A body of existing research indicates that the objectives of meeting energy demand and reducing greenhouse emissions can be met with a combination of renewable energy and gas to displace coal, combined with energy efficiency measures, without recourse to nuclear power.

But the Switkowski report asserts that: "Nuclear power is the least-cost low-emission technology". How can the Switkowski panel assert that nuclear is least-cost, when it has neither performed any analysis nor commissioned any on this topic? To the contrary, wind power is a lower cost, lower emission technology in both Britain and the US, and would also be lower cost in Australia.

The Switkowski report makes questionable assumptions that are highly favourable to nuclear power. In reality, nuclear power is likely to cost more than double coal power, and hence even more than wind power. Hot dry rock geothermal power should be commercially available within a decade and is likely to be less expensive than nuclear power as are some power stations burning biomass from existing crops and plantation forests.

There is no mention in the Switkowski report of the numerous studies that find that energy efficiency is two to seven times more cost-effective than nuclear power in reducing greenhouse emissions.

The report also fails to seriously address the vulnerability of nuclear reactors to sabotage resulting in catastrophic radiation emergencies. It is silent on known and quantified increased risks to workers in the nuclear industry, and on multiple reported and controversial clusters of childhood cancers and congenital malformations in the vicinity of nuclear reactors.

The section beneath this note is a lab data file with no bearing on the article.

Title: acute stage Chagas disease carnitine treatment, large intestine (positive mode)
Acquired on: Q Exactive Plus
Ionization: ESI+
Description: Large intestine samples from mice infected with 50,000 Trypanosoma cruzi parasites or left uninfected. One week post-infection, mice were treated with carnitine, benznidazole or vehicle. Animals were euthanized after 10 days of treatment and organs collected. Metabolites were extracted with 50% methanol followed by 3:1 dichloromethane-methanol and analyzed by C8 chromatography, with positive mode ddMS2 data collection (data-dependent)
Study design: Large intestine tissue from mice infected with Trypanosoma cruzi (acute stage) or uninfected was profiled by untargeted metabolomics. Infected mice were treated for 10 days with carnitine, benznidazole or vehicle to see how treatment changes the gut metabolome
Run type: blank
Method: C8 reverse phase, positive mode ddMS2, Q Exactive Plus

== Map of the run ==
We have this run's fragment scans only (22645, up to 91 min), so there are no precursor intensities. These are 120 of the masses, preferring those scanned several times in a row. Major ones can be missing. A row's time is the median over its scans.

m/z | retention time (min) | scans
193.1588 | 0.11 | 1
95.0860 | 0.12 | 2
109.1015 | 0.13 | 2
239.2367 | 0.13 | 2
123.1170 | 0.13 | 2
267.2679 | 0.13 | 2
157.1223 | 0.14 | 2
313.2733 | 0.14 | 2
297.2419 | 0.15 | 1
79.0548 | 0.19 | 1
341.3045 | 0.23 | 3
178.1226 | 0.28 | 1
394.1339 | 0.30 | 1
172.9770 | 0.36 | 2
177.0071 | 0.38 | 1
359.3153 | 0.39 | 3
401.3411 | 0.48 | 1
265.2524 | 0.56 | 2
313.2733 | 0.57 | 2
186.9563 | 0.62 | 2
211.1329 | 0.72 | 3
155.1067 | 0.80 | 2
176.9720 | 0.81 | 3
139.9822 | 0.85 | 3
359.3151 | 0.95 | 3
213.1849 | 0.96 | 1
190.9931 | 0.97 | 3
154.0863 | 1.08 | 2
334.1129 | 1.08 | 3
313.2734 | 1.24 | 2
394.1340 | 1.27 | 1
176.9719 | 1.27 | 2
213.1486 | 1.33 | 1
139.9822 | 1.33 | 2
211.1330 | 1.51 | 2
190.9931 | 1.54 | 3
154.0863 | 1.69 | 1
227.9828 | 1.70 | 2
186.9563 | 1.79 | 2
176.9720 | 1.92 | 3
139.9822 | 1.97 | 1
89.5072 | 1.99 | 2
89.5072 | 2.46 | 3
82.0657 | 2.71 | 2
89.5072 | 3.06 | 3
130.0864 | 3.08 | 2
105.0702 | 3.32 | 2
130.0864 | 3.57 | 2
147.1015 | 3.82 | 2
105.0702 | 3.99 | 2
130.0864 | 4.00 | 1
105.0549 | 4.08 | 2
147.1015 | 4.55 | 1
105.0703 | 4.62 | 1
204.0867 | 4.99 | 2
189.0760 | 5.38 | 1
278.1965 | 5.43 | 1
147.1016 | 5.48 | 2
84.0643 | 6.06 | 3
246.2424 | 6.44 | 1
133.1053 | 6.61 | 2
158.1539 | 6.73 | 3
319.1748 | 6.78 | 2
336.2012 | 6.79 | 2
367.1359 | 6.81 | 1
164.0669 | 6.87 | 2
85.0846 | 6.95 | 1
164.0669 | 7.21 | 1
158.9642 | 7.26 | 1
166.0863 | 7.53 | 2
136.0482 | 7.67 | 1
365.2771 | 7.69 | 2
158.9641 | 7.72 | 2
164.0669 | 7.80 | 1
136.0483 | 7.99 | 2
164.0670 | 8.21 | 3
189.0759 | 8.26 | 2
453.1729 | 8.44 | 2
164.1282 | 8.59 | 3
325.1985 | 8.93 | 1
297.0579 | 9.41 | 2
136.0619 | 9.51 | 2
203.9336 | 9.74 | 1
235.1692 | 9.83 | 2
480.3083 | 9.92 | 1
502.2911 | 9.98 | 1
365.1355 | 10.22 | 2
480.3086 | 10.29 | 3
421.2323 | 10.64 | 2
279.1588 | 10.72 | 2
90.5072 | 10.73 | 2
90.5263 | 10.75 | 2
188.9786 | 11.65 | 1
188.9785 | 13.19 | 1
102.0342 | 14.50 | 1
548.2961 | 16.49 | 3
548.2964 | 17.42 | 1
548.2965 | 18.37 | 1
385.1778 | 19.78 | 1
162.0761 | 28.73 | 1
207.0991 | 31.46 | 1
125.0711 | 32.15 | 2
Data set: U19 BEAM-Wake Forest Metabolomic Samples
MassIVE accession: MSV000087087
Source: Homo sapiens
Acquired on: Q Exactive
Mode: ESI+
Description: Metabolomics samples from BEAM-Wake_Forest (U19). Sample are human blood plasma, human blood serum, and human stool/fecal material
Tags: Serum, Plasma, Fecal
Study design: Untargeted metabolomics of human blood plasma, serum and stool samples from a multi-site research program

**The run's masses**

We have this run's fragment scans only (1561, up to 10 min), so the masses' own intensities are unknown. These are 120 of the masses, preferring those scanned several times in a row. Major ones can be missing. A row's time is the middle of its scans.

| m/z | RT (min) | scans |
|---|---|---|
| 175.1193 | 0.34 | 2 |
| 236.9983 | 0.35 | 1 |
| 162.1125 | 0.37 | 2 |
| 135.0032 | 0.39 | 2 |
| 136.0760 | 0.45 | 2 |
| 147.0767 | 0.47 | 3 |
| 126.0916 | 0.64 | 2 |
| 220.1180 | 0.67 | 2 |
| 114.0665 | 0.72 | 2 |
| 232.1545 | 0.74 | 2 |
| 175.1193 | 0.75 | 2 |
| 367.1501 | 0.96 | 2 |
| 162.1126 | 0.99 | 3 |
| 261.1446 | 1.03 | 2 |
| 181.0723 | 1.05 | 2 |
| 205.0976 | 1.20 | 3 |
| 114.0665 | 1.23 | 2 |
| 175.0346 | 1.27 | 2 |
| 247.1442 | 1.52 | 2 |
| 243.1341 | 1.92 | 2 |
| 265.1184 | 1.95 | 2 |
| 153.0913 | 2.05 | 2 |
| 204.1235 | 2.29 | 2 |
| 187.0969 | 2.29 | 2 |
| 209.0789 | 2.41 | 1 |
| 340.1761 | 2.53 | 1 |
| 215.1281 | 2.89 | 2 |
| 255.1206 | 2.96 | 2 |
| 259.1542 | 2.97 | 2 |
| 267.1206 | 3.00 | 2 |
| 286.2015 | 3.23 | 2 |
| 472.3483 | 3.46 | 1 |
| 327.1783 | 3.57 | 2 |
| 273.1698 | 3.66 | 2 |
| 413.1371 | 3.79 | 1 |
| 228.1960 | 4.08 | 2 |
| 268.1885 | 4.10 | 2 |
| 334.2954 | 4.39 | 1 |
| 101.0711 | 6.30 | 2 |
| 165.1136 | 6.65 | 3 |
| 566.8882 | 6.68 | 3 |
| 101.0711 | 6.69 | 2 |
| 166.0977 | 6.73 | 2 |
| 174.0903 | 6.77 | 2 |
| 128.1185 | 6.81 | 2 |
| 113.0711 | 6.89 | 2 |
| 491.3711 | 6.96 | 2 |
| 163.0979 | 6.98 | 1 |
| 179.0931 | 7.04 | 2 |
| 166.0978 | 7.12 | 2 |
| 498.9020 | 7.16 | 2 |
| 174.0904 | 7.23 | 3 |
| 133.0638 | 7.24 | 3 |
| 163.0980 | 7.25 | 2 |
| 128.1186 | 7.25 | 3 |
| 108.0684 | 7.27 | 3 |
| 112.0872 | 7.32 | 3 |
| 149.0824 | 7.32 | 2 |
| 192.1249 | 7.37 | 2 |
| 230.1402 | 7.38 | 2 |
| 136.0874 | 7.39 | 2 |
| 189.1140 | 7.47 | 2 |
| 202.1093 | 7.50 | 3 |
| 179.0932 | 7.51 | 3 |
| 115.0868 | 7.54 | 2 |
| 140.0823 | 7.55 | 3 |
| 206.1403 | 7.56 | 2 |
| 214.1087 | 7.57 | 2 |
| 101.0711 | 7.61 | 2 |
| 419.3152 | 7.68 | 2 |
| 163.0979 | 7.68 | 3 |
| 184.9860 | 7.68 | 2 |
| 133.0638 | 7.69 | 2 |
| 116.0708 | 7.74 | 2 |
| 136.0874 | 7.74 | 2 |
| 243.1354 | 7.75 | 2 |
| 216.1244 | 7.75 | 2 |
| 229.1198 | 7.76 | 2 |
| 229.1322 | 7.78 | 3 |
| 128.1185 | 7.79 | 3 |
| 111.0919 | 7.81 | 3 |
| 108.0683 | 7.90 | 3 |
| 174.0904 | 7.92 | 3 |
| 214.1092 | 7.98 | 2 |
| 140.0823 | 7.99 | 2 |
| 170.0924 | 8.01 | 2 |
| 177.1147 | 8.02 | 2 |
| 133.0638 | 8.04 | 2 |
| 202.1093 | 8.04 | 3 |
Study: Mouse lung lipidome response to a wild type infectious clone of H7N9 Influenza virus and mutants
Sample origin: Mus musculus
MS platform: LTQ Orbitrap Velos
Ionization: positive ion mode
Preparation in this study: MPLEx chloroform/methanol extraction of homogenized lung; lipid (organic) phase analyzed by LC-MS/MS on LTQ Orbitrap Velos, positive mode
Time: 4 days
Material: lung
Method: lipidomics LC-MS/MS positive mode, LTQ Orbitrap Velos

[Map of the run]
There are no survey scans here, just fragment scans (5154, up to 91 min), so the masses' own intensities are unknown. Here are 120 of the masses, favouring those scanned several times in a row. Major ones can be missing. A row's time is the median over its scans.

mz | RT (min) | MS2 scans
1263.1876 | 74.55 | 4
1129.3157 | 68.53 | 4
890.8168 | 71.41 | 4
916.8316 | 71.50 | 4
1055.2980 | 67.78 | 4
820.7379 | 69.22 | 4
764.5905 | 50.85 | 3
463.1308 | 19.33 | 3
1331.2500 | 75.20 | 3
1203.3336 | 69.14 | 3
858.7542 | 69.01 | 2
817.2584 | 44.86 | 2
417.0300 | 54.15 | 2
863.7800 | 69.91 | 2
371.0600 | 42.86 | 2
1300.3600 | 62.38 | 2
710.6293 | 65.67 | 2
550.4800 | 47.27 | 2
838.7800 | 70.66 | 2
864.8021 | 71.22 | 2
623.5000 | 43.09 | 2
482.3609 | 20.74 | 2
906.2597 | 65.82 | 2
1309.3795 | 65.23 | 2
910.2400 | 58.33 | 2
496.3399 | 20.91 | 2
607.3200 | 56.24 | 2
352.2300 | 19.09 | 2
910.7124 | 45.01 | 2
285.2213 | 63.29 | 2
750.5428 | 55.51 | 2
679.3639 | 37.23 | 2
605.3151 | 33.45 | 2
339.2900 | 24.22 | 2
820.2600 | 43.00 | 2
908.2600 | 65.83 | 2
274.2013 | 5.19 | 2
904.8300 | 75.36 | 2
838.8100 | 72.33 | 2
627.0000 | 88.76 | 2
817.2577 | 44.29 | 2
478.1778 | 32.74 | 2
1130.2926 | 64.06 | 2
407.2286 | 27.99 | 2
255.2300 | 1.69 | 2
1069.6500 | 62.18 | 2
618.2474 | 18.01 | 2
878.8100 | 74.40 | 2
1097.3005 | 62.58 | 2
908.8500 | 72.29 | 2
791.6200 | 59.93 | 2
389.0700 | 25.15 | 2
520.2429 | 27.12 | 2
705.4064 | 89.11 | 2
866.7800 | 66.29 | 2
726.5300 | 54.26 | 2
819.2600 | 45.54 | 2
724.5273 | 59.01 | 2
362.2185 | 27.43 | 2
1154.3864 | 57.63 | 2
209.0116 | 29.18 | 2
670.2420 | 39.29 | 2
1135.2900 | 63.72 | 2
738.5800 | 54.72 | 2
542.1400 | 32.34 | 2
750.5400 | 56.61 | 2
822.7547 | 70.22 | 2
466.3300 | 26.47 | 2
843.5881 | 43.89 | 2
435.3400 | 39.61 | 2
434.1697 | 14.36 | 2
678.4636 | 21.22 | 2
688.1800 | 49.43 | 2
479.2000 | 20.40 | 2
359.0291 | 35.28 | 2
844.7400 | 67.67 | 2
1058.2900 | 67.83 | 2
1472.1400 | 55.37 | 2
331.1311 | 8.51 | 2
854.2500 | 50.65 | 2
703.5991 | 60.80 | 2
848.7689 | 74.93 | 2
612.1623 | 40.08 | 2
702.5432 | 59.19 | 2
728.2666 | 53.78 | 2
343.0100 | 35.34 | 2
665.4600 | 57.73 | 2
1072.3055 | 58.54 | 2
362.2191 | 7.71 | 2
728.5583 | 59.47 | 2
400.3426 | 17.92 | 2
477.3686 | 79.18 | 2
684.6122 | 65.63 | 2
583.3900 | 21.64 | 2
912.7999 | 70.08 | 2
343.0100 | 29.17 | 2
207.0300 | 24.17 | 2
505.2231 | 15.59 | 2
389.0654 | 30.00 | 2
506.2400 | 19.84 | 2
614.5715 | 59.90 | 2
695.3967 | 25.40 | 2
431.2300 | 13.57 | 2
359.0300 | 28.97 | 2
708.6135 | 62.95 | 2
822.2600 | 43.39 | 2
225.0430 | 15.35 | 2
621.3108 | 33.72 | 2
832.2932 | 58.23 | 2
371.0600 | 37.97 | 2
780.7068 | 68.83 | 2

It notes that 25 power reactors would produce up to 45,000 tonnes of spent nuclear fuel, but is silent on the proliferation and security implications of the 450 tonnes of plutonium contained in that amount of spent fuel.

The report stresses the need for public acceptance of waste management proposals, but is silent on the federal government's draconian imposition of a nuclear dump in the Northern Territory. An expanded nuclear industry in Australia would very likely result in the further imposition of nuclear facilities on unwilling communities.

The Switkowski report floats the possibility of exporting spent nuclear fuel to the United States. In fact, the US has not the slightest intention of importing nuclear waste.

Switkowski was asked to investigate the "business case" for importing nuclear waste for disposal in Australia. The report dismisses waste import schemes with the following comment: "There are advocates of a significant international waste facility in Australia, citing commercial and geopolitical benefits. The Review found such proposals still need to resolve a number of questions."

Why does the Switkowski report fail to even pose the questions let alone answer them? During the inquiry, the PM announced that Australia would not accept overseas waste for disposal in Australia. Switkowski's secretariat was located in the Department of Prime Minister and Cabinet. Was political pressure exerted on Switkowski to ignore the terms of reference relating to importing high-level nuclear waste?

[The EnergyScience Coalition comprises academics and other nuclear and energy policy experts. Visit .]